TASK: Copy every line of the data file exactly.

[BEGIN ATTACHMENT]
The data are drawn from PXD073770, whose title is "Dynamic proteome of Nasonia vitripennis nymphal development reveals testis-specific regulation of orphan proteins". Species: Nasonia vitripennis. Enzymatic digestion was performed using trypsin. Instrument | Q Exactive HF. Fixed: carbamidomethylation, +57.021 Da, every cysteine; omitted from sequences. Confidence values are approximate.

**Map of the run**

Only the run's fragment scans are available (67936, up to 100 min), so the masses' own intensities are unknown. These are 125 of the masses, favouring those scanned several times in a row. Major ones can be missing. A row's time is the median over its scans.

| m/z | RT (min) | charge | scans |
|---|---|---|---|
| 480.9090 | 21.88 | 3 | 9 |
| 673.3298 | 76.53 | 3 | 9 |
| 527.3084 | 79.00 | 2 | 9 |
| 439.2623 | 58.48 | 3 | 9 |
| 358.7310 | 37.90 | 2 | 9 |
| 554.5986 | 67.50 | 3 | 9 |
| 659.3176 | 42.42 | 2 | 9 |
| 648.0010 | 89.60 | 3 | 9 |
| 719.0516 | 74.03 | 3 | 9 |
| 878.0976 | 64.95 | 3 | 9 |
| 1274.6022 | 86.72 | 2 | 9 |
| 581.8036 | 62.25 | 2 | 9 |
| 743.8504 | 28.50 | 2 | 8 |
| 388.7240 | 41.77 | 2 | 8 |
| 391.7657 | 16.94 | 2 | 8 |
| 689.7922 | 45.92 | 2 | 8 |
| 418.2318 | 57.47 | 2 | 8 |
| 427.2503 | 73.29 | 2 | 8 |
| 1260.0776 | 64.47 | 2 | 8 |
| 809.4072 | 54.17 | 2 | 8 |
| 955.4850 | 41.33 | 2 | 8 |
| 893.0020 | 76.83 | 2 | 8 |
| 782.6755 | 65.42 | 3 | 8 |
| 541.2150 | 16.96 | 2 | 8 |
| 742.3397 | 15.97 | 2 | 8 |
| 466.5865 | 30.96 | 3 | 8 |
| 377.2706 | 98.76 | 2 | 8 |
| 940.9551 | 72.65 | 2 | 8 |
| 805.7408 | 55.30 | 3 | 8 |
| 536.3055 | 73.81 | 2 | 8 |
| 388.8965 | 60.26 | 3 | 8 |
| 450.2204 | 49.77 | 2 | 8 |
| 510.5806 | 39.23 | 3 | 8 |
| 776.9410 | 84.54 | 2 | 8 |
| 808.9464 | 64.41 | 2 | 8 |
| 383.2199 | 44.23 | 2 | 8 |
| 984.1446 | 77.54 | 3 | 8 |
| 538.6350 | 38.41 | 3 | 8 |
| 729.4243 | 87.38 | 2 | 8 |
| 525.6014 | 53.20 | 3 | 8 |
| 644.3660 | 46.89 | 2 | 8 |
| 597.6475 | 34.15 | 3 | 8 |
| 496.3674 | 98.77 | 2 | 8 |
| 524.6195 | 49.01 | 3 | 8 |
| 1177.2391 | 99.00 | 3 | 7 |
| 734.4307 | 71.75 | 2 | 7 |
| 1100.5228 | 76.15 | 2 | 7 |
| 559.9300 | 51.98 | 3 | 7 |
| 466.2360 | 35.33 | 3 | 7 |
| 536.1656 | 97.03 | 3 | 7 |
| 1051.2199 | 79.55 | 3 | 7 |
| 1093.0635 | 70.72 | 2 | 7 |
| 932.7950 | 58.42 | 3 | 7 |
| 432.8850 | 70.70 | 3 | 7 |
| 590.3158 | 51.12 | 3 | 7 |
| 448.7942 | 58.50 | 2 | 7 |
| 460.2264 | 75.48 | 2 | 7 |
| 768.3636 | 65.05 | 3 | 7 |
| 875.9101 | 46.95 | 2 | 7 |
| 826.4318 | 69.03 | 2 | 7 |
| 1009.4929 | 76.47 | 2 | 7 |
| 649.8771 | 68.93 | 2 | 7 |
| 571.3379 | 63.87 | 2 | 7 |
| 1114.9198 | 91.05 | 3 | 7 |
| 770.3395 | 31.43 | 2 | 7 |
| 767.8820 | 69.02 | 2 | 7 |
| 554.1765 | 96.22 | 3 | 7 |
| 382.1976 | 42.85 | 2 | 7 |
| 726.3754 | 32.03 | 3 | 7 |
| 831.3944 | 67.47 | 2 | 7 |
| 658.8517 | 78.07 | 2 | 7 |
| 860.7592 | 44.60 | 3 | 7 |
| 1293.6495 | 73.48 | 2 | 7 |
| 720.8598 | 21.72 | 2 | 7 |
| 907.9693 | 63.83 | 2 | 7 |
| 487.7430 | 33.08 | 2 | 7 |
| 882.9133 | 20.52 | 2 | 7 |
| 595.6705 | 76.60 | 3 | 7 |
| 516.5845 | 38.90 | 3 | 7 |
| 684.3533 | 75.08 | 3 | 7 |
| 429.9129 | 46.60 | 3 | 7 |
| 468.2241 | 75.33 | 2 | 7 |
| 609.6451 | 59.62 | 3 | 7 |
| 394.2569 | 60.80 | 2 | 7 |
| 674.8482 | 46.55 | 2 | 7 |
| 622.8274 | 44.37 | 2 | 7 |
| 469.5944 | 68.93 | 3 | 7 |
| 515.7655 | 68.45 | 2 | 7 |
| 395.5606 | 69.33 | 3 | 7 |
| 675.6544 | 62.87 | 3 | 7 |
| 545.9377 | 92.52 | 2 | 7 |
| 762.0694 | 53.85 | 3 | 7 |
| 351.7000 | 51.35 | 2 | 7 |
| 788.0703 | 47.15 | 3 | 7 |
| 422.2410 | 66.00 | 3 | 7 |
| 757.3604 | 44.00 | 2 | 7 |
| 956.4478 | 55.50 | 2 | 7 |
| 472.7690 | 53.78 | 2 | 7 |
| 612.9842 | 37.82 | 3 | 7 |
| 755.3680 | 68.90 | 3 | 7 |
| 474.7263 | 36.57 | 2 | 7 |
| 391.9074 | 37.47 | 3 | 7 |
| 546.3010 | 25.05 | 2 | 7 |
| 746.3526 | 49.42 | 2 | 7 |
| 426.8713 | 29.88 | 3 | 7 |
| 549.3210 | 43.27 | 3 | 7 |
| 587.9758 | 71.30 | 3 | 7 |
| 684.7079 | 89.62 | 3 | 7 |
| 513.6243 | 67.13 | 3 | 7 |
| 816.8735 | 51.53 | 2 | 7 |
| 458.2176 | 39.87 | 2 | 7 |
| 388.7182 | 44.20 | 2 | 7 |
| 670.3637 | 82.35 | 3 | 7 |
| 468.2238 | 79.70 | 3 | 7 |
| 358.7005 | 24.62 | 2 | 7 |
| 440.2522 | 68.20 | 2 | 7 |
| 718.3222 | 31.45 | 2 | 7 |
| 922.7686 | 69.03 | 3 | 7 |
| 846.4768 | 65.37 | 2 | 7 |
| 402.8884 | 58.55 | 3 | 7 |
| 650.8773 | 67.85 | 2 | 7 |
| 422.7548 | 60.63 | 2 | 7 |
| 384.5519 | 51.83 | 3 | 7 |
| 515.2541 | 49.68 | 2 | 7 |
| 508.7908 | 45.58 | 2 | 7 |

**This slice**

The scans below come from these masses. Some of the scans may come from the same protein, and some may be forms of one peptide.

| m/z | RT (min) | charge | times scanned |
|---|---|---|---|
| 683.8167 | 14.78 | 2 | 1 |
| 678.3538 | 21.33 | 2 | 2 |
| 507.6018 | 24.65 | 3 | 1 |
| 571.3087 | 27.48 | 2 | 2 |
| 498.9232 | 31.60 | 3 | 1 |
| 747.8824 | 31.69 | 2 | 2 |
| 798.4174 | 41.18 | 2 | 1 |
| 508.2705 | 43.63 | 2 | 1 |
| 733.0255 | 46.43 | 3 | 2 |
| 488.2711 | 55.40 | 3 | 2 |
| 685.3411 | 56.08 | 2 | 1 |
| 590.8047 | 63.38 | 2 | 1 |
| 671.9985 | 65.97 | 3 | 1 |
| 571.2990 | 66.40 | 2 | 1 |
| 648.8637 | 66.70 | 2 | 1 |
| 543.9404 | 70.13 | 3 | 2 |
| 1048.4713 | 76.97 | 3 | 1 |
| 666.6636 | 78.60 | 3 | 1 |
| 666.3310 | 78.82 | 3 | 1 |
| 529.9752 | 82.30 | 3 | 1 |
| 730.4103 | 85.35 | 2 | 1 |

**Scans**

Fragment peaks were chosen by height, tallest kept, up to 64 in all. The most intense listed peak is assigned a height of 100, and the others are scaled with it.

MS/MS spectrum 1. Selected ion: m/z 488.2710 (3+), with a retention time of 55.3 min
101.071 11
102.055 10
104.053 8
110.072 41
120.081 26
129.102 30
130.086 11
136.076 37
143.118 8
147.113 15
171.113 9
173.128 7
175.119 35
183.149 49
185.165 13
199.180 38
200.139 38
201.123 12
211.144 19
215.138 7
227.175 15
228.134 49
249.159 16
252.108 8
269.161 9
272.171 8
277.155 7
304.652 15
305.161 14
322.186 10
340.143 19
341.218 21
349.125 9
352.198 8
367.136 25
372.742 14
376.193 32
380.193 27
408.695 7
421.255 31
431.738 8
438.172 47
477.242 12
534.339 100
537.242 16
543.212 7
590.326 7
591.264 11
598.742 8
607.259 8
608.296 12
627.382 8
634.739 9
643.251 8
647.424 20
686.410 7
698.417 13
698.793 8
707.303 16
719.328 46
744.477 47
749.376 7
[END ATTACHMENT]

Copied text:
The data are drawn from PXD073770, whose title is "Dynamic proteome of Nasonia vitripennis nymphal development reveals testis-specific regulation of orphan proteins". Species: Nasonia vitripennis. Enzymatic digestion was performed using trypsin. Instrument | Q Exactive HF. Fixed: carbamidomethylation, +57.021 Da, every cysteine; omitted from sequences. Confidence values are approximate.

**Map of the run**

Only the run's fragment scans are available (67936, up to 100 min), so the masses' own intensities are unknown. These are 125 of the masses, favouring those scanned several times in a row. Major ones can be missing. A row's time is the median over its scans.

| m/z | RT (min) | charge | scans |
|---|---|---|---|
| 480.9090 | 21.88 | 3 | 9 |
| 673.3298 | 76.53 | 3 | 9 |
| 527.3084 | 79.00 | 2 | 9 |
| 439.2623 | 58.48 | 3 | 9 |
| 358.7310 | 37.90 | 2 | 9 |
| 554.5986 | 67.50 | 3 | 9 |
| 659.3176 | 42.42 | 2 | 9 |
| 648.0010 | 89.60 | 3 | 9 |
| 719.0516 | 74.03 | 3 | 9 |
| 878.0976 | 64.95 | 3 | 9 |
| 1274.6022 | 86.72 | 2 | 9 |
| 581.8036 | 62.25 | 2 | 9 |
| 743.8504 | 28.50 | 2 | 8 |
| 388.7240 | 41.77 | 2 | 8 |
| 391.7657 | 16.94 | 2 | 8 |
| 689.7922 | 45.92 | 2 | 8 |
| 418.2318 | 57.47 | 2 | 8 |
| 427.2503 | 73.29 | 2 | 8 |
| 1260.0776 | 64.47 | 2 | 8 |
| 809.4072 | 54.17 | 2 | 8 |
| 955.4850 | 41.33 | 2 | 8 |
| 893.0020 | 76.83 | 2 | 8 |
| 782.6755 | 65.42 | 3 | 8 |
| 541.2150 | 16.96 | 2 | 8 |
| 742.3397 | 15.97 | 2 | 8 |
| 466.5865 | 30.96 | 3 | 8 |
| 377.2706 | 98.76 | 2 | 8 |
| 940.9551 | 72.65 | 2 | 8 |
| 805.7408 | 55.30 | 3 | 8 |
| 536.3055 | 73.81 | 2 | 8 |
| 388.8965 | 60.26 | 3 | 8 |
| 450.2204 | 49.77 | 2 | 8 |
| 510.5806 | 39.23 | 3 | 8 |
| 776.9410 | 84.54 | 2 | 8 |
| 808.9464 | 64.41 | 2 | 8 |
| 383.2199 | 44.23 | 2 | 8 |
| 984.1446 | 77.54 | 3 | 8 |
| 538.6350 | 38.41 | 3 | 8 |
| 729.4243 | 87.38 | 2 | 8 |
| 525.6014 | 53.20 | 3 | 8 |
| 644.3660 | 46.89 | 2 | 8 |
| 597.6475 | 34.15 | 3 | 8 |
| 496.3674 | 98.77 | 2 | 8 |
| 524.6195 | 49.01 | 3 | 8 |
| 1177.2391 | 99.00 | 3 | 7 |
| 734.4307 | 71.75 | 2 | 7 |
| 1100.5228 | 76.15 | 2 | 7 |
| 559.9300 | 51.98 | 3 | 7 |
| 466.2360 | 35.33 | 3 | 7 |
| 536.1656 | 97.03 | 3 | 7 |
| 1051.2199 | 79.55 | 3 | 7 |
| 1093.0635 | 70.72 | 2 | 7 |
| 932.7950 | 58.42 | 3 | 7 |
| 432.8850 | 70.70 | 3 | 7 |
| 590.3158 | 51.12 | 3 | 7 |
| 448.7942 | 58.50 | 2 | 7 |
| 460.2264 | 75.48 | 2 | 7 |
| 768.3636 | 65.05 | 3 | 7 |
| 875.9101 | 46.95 | 2 | 7 |
| 826.4318 | 69.03 | 2 | 7 |
| 1009.4929 | 76.47 | 2 | 7 |
| 649.8771 | 68.93 | 2 | 7 |
| 571.3379 | 63.87 | 2 | 7 |
| 1114.9198 | 91.05 | 3 | 7 |
| 770.3395 | 31.43 | 2 | 7 |
| 767.8820 | 69.02 | 2 | 7 |
| 554.1765 | 96.22 | 3 | 7 |
| 382.1976 | 42.85 | 2 | 7 |
| 726.3754 | 32.03 | 3 | 7 |
| 831.3944 | 67.47 | 2 | 7 |
| 658.8517 | 78.07 | 2 | 7 |
| 860.7592 | 44.60 | 3 | 7 |
| 1293.6495 | 73.48 | 2 | 7 |
| 720.8598 | 21.72 | 2 | 7 |
| 907.9693 | 63.83 | 2 | 7 |
| 487.7430 | 33.08 | 2 | 7 |
| 882.9133 | 20.52 | 2 | 7 |
| 595.6705 | 76.60 | 3 | 7 |
| 516.5845 | 38.90 | 3 | 7 |
| 684.3533 | 75.08 | 3 | 7 |
| 429.9129 | 46.60 | 3 | 7 |
| 468.2241 | 75.33 | 2 | 7 |
| 609.6451 | 59.62 | 3 | 7 |
| 394.2569 | 60.80 | 2 | 7 |
| 674.8482 | 46.55 | 2 | 7 |
| 622.8274 | 44.37 | 2 | 7 |
| 469.5944 | 68.93 | 3 | 7 |
| 515.7655 | 68.45 | 2 | 7 |
| 395.5606 | 69.33 | 3 | 7 |
| 675.6544 | 62.87 | 3 | 7 |
| 545.9377 | 92.52 | 2 | 7 |
| 762.0694 | 53.85 | 3 | 7 |
| 351.7000 | 51.35 | 2 | 7 |
| 788.0703 | 47.15 | 3 | 7 |
| 422.2410 | 66.00 | 3 | 7 |
| 757.3604 | 44.00 | 2 | 7 |
| 956.4478 | 55.50 | 2 | 7 |
| 472.7690 | 53.78 | 2 | 7 |
| 612.9842 | 37.82 | 3 | 7 |
| 755.3680 | 68.90 | 3 | 7 |
| 474.7263 | 36.57 | 2 | 7 |
| 391.9074 | 37.47 | 3 | 7 |
| 546.3010 | 25.05 | 2 | 7 |
| 746.3526 | 49.42 | 2 | 7 |
| 426.8713 | 29.88 | 3 | 7 |
| 549.3210 | 43.27 | 3 | 7 |
| 587.9758 | 71.30 | 3 | 7 |
| 684.7079 | 89.62 | 3 | 7 |
| 513.6243 | 67.13 | 3 | 7 |
| 816.8735 | 51.53 | 2 | 7 |
| 458.2176 | 39.87 | 2 | 7 |
| 388.7182 | 44.20 | 2 | 7 |
| 670.3637 | 82.35 | 3 | 7 |
| 468.2238 | 79.70 | 3 | 7 |
| 358.7005 | 24.62 | 2 | 7 |
| 440.2522 | 68.20 | 2 | 7 |
| 718.3222 | 31.45 | 2 | 7 |
| 922.7686 | 69.03 | 3 | 7 |
| 846.4768 | 65.37 | 2 | 7 |
| 402.8884 | 58.55 | 3 | 7 |
| 650.8773 | 67.85 | 2 | 7 |
| 422.7548 | 60.63 | 2 | 7 |
| 384.5519 | 51.83 | 3 | 7 |
| 515.2541 | 49.68 | 2 | 7 |
| 508.7908 | 45.58 | 2 | 7 |

**This slice**

The scans below come from these masses. Some of the scans may come from the same protein, and some may be forms of one peptide.

| m/z | RT (min) | charge | times scanned |
|---|---|---|---|
| 683.8167 | 14.78 | 2 | 1 |
| 678.3538 | 21.33 | 2 | 2 |
| 507.6018 | 24.65 | 3 | 1 |
| 571.3087 | 27.48 | 2 | 2 |
| 498.9232 | 31.60 | 3 | 1 |
| 747.8824 | 31.69 | 2 | 2 |
| 798.4174 | 41.18 | 2 | 1 |
| 508.2705 | 43.63 | 2 | 1 |
| 733.0255 | 46.43 | 3 | 2 |
| 488.2711 | 55.40 | 3 | 2 |
| 685.3411 | 56.08 | 2 | 1 |
| 590.8047 | 63.38 | 2 | 1 |
| 671.9985 | 65.97 | 3 | 1 |
| 571.2990 | 66.40 | 2 | 1 |
| 648.8637 | 66.70 | 2 | 1 |
| 543.9404 | 70.13 | 3 | 2 |
| 1048.4713 | 76.97 | 3 | 1 |
| 666.6636 | 78.60 | 3 | 1 |
| 666.3310 | 78.82 | 3 | 1 |
| 529.9752 | 82.30 | 3 | 1 |
| 730.4103 | 85.35 | 2 | 1 |

**Scans**

Fragment peaks were chosen by height, tallest kept, up to 64 in all. The most intense listed peak is assigned a height of 100, and the others are scaled with it.

MS/MS spectrum 1. Selected ion: m/z 488.2710 (3+), with a retention time of 55.3 min
101.071 11
102.055 10
104.053 8
110.072 41
120.081 26
129.102 30
130.086 11
136.076 37
143.118 8
147.113 15
171.113 9
173.128 7
175.119 35
183.149 49
185.165 13
199.180 38
200.139 38
201.123 12
211.144 19
215.138 7
227.175 15
228.134 49
249.159 16
252.108 8
269.161 9
272.171 8
277.155 7
304.652 15
305.161 14
322.186 10
340.143 19
341.218 21
349.125 9
352.198 8
367.136 25
372.742 14
376.193 32
380.193 27
408.695 7
421.255 31
431.738 8
438.172 47
477.242 12
534.339 100
537.242 16
543.212 7
590.326 7
591.264 11
598.742 8
607.259 8
608.296 12
627.382 8
634.739 9
643.251 8
647.424 20
686.410 7
698.417 13
698.793 8
707.303 16
719.328 46
744.477 47
749.376 7